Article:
Press Briefing by Press Secretary Josh Earnest
James S. Brady Press Briefing Room
1:06 P.M. EDT
MR. EARNEST: Good afternoon, everybody. There's a lot going on in the world today, so I anticipate a wide variety of questions today. So let's just get right to it.
Kevin, do you want the start?
Q: Sure, Josh. Can you speak to the President's thoughts about the unrest taking place in Charlotte? And is this an indication that, despite a lot of focus on this issue, a lot of meetings by the President, a lot of comments, that really tensions have only gotten worse between law enforcement and many in the black community over the summer instead of gotten better?
MR. EARNEST: Well, Kevin, the President has, unfortunately, had numerous opportunities to address this topic, not just over the last couple of years, but as you mentioned, over the summer. What's clear is that there's important work to be done in local communities all across the country to build trust and strengthen the relationship between individual local law enforcement agencies and the communities that they're sworn to serve and protect.
And the President has played a leading role in trying to discuss publicly some of these issues and to raise this policy -- or these policy questions as a legitimate priority, something that is worthy of careful consideration by policymakers all across the country.
This is a particularly complex set of issues, in part because we know that the vast majority of men and women who work in law enforcement are genuine public servants who keep their communities safe and who put their lives on the line to do so. There are countless examples that the President has cited of individuals performing that work heroically, and saving lives and saving communities.
What's also true, what the President has also addressed is there are legitimate concerns that have been raised about inequities in our criminal justice system. These are inequities that break down, in many cases, along racial lines. And those are difficult questions that must be confronted; they cannot be ignored. And the President has certainly played his own role in making sure that these issues are not ignored.
The President has talked about them publicly on a number of occasions. The President has also convened a 21st century -- a Task Force on 21st Century Policing that brought together civil rights leaders, academics, leading law enforcement officials to talk about steps that communities can take to build this trust. And the President continues to believe it's in the interest of everybody for the relationship between local law enforcement and individual communities to improve and to strengthen. That certainly increases the safety of local law enforcement officials and law enforcement officers; it makes them more effective at doing their jobs; and it also makes our communities safer, which is ultimately everybody's goal.
Q: I suspect there will be quite a few questions on that topic.
MR. EARNEST: Okay.
Q: I wanted to ask about Bashar al-Assad accusing the U.S. of intentionally attacking the Syrian military, saying that multiple planes were involved in what he described as a lengthy attack. I just wanted to get the White House reaction to his comments.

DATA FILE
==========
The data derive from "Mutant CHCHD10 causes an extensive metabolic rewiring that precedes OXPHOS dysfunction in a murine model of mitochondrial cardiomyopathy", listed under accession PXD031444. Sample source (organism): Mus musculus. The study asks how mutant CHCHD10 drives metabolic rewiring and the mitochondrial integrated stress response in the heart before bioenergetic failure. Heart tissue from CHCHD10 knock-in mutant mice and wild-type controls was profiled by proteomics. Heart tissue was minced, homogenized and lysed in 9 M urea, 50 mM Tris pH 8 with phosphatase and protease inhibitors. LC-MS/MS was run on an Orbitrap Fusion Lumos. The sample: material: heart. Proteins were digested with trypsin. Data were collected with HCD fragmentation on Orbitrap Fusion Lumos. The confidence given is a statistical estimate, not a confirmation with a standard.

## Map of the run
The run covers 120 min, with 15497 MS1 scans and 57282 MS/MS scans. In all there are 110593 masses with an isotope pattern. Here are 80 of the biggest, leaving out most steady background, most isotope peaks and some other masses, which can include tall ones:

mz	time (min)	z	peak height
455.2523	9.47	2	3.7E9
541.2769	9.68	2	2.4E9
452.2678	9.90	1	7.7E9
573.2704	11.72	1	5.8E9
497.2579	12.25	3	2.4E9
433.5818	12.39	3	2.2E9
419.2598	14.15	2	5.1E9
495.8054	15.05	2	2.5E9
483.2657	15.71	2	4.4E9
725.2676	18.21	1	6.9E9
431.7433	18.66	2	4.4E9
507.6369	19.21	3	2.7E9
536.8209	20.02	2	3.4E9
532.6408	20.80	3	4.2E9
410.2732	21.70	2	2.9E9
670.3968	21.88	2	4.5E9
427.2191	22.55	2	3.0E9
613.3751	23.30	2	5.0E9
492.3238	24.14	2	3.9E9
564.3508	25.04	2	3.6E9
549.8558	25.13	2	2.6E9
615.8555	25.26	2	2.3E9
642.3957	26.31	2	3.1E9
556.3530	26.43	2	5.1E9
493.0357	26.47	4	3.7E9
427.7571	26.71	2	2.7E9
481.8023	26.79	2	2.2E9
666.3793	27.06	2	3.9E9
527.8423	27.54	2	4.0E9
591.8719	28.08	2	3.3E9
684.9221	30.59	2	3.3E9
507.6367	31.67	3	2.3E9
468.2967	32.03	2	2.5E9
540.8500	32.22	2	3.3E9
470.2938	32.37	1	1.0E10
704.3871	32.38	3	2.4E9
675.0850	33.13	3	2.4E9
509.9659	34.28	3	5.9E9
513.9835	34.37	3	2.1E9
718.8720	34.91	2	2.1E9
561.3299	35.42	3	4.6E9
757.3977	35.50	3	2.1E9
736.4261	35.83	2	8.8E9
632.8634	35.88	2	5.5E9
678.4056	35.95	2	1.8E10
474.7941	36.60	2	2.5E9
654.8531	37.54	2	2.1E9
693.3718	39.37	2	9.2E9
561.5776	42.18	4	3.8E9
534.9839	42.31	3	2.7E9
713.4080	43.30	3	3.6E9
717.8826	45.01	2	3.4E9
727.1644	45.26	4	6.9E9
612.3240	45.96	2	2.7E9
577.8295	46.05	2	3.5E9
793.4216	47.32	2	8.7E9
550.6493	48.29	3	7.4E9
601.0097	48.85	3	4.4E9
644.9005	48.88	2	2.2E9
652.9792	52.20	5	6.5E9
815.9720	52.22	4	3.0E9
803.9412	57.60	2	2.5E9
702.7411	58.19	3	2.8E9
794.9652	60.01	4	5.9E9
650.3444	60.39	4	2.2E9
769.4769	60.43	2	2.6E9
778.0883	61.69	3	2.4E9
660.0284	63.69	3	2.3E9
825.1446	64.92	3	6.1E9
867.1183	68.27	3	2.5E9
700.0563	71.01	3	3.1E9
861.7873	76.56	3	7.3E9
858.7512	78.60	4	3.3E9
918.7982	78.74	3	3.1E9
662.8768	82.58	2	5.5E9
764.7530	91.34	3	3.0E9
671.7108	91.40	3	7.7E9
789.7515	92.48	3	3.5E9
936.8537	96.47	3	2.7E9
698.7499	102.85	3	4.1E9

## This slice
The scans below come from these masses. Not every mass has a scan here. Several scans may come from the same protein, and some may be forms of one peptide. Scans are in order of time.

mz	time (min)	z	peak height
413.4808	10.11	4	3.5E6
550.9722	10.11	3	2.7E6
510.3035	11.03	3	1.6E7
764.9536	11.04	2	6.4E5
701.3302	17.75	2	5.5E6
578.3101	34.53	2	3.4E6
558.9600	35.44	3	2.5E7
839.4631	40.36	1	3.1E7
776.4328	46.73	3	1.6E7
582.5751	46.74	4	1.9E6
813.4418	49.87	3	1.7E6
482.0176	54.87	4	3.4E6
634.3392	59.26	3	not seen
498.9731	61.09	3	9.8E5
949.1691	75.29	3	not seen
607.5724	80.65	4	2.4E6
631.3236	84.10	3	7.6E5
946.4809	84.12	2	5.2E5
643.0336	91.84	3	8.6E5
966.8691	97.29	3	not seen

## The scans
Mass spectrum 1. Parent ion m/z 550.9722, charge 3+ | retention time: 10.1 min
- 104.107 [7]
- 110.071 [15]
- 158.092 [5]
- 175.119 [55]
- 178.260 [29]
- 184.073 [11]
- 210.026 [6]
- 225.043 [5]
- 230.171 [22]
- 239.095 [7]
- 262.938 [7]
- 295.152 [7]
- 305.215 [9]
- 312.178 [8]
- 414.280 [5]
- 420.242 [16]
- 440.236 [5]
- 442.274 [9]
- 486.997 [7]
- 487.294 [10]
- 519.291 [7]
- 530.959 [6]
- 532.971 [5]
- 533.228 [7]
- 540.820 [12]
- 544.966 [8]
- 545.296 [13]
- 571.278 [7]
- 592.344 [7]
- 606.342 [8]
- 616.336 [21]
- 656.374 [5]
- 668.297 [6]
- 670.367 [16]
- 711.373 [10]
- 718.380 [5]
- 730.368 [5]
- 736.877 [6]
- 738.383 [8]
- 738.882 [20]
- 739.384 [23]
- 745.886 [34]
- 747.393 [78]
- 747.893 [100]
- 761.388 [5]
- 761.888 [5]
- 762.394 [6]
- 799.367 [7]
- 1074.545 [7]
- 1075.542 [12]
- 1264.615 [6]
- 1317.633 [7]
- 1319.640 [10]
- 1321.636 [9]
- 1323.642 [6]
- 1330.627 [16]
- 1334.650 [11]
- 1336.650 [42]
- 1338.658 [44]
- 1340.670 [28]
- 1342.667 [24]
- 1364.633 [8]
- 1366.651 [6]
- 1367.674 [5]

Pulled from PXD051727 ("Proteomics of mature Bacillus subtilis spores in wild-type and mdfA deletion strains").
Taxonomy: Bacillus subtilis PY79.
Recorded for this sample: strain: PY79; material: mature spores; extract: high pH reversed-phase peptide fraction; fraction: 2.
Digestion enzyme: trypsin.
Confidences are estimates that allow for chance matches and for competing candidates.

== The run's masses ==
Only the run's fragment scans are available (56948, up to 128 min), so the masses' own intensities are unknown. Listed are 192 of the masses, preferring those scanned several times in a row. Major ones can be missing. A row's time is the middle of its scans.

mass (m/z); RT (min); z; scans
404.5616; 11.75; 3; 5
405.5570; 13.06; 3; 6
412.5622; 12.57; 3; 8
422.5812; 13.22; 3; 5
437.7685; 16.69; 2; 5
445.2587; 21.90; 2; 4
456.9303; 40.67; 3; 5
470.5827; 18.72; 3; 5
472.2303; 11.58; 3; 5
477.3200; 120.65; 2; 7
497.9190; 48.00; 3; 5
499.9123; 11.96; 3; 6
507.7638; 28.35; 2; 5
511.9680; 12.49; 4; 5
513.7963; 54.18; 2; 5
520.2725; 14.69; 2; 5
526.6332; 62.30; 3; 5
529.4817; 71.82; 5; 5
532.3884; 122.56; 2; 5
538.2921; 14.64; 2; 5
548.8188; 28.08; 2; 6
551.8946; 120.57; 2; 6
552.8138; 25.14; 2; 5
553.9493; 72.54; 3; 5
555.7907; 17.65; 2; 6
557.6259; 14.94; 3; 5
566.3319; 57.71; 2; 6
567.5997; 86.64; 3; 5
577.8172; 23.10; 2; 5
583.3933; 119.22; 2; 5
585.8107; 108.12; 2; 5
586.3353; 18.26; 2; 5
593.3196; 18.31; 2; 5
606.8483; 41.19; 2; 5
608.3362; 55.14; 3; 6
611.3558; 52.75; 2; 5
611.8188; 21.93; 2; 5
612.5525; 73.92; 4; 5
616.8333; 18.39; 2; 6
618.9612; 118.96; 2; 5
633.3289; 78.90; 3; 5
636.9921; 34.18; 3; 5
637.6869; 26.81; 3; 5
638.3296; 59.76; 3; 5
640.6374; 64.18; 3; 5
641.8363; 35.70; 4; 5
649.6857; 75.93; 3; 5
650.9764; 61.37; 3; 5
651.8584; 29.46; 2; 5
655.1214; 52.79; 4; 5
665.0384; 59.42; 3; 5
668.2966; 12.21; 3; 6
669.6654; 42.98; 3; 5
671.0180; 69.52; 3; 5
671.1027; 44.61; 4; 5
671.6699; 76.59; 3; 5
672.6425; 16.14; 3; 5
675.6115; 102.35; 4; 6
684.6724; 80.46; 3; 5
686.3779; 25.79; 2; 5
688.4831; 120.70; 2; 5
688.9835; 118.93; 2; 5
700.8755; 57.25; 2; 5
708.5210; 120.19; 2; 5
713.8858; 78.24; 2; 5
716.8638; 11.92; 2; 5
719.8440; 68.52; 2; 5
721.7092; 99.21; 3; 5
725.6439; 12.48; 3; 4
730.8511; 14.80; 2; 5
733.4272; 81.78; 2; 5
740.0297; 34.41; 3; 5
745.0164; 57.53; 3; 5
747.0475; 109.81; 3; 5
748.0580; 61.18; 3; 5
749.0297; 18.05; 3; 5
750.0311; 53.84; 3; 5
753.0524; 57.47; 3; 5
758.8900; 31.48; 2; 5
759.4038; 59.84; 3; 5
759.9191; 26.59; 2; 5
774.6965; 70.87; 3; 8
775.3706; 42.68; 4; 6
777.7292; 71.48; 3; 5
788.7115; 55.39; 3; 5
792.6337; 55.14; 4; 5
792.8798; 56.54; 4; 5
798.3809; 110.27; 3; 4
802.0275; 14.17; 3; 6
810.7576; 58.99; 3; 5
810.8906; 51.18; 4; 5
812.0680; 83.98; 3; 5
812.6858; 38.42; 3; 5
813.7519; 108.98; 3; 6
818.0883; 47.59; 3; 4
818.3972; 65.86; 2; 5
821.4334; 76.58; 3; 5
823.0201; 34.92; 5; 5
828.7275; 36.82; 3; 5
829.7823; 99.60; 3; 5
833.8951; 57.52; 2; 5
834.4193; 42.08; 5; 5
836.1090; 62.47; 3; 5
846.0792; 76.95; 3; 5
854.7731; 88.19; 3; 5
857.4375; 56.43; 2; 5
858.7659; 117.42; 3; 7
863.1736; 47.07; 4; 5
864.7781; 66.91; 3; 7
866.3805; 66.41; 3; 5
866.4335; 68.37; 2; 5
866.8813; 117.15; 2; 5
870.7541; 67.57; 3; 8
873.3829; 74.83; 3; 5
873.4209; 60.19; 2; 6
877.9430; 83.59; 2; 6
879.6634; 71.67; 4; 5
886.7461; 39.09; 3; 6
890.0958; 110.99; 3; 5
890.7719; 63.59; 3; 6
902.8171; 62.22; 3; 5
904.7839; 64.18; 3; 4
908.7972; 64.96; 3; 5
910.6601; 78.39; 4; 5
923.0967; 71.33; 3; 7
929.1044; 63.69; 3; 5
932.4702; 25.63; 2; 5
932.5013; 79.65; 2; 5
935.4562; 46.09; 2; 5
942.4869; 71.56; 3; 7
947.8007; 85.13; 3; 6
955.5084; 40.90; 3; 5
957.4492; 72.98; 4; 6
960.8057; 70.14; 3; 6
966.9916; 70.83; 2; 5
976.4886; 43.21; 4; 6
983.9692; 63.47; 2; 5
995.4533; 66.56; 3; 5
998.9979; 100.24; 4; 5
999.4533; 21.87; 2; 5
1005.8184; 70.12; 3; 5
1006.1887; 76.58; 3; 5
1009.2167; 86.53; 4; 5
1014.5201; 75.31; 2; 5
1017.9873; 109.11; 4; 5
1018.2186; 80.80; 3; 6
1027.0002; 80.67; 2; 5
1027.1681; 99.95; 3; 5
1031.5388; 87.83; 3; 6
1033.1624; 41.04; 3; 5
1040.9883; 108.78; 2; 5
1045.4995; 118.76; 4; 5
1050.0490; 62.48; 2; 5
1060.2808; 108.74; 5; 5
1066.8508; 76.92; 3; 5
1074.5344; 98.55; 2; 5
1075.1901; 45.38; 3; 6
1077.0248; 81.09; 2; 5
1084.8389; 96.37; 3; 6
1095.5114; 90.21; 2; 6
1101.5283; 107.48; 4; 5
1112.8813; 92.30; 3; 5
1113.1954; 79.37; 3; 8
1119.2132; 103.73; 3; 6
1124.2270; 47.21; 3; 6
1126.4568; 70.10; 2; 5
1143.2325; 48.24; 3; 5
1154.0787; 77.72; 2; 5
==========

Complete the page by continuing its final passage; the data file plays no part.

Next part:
MR. EARNEST: Well, I think that we've already addressed publicly that over the weekend there was an incident that is under investigation by the Department of Defense because it may have resulted in a strike not against an intended ISIL target but against some Syrian government forces. This is something that the Department of Defense is still investigating. But we've acknowledged that an error likely occurred and we've owned up to that.
President Assad, however, has not owned up to the fact that his military has targeted hospitals and refugee camps, carried out barrel bomb attacks against innocent civilians. In some cases, those barrel bombs included using chlorine as a weapon. President Assad is somebody who has contributed greatly to violence, chaos and bloodshed in his country. And the consequences of his failed leadership and his willingness to resort to violence against innocent civilians has caused mayhem not just across his country but across his country and around the world.
That's something that he needs to own up to, and it's certainly the reason that he has lost the legitimacy to lead that country, and it's why even the Russians acknowledge -- his biggest defender in the international community -- even they acknowledge that a politics transition inside of Syria is necessary.
Q: There appears to be quite a divide between the State Department and the military over a proposal to ground all warplanes in Syria. Have they not been consulting each other? Generals were on the Hill today saying they were against such a proposal. Does that mean the proposal is out the window now.
MR. EARNEST: Well, Kevin, what I can tell you is that there is a continued effort to test the proposition that Russia can succeed in living up to the terms of the Cessation of Hostilities and persuade the Assad regime to do the same. There is an open question about whether Russia is willing or able to do so, and the last 10 days or so have raised significant doubts about Russia's credibility. That creaking sound you hear is Russia's international credibility taking an additional hit as the Assad regime fails to live up to the commitments that they made in the context of the Cessation of Hostilities, and as additional evidence indicates that the Russians themselves have not abided by the terms of the Cessation of Hostilities.
So that's the fundamental question that we're facing. And there is unanimity of opinion across the United States government that there won't be any cooperation militarily with the Russians unless and until the Russians live up to the commitments that they've made. There's no disagreement about that.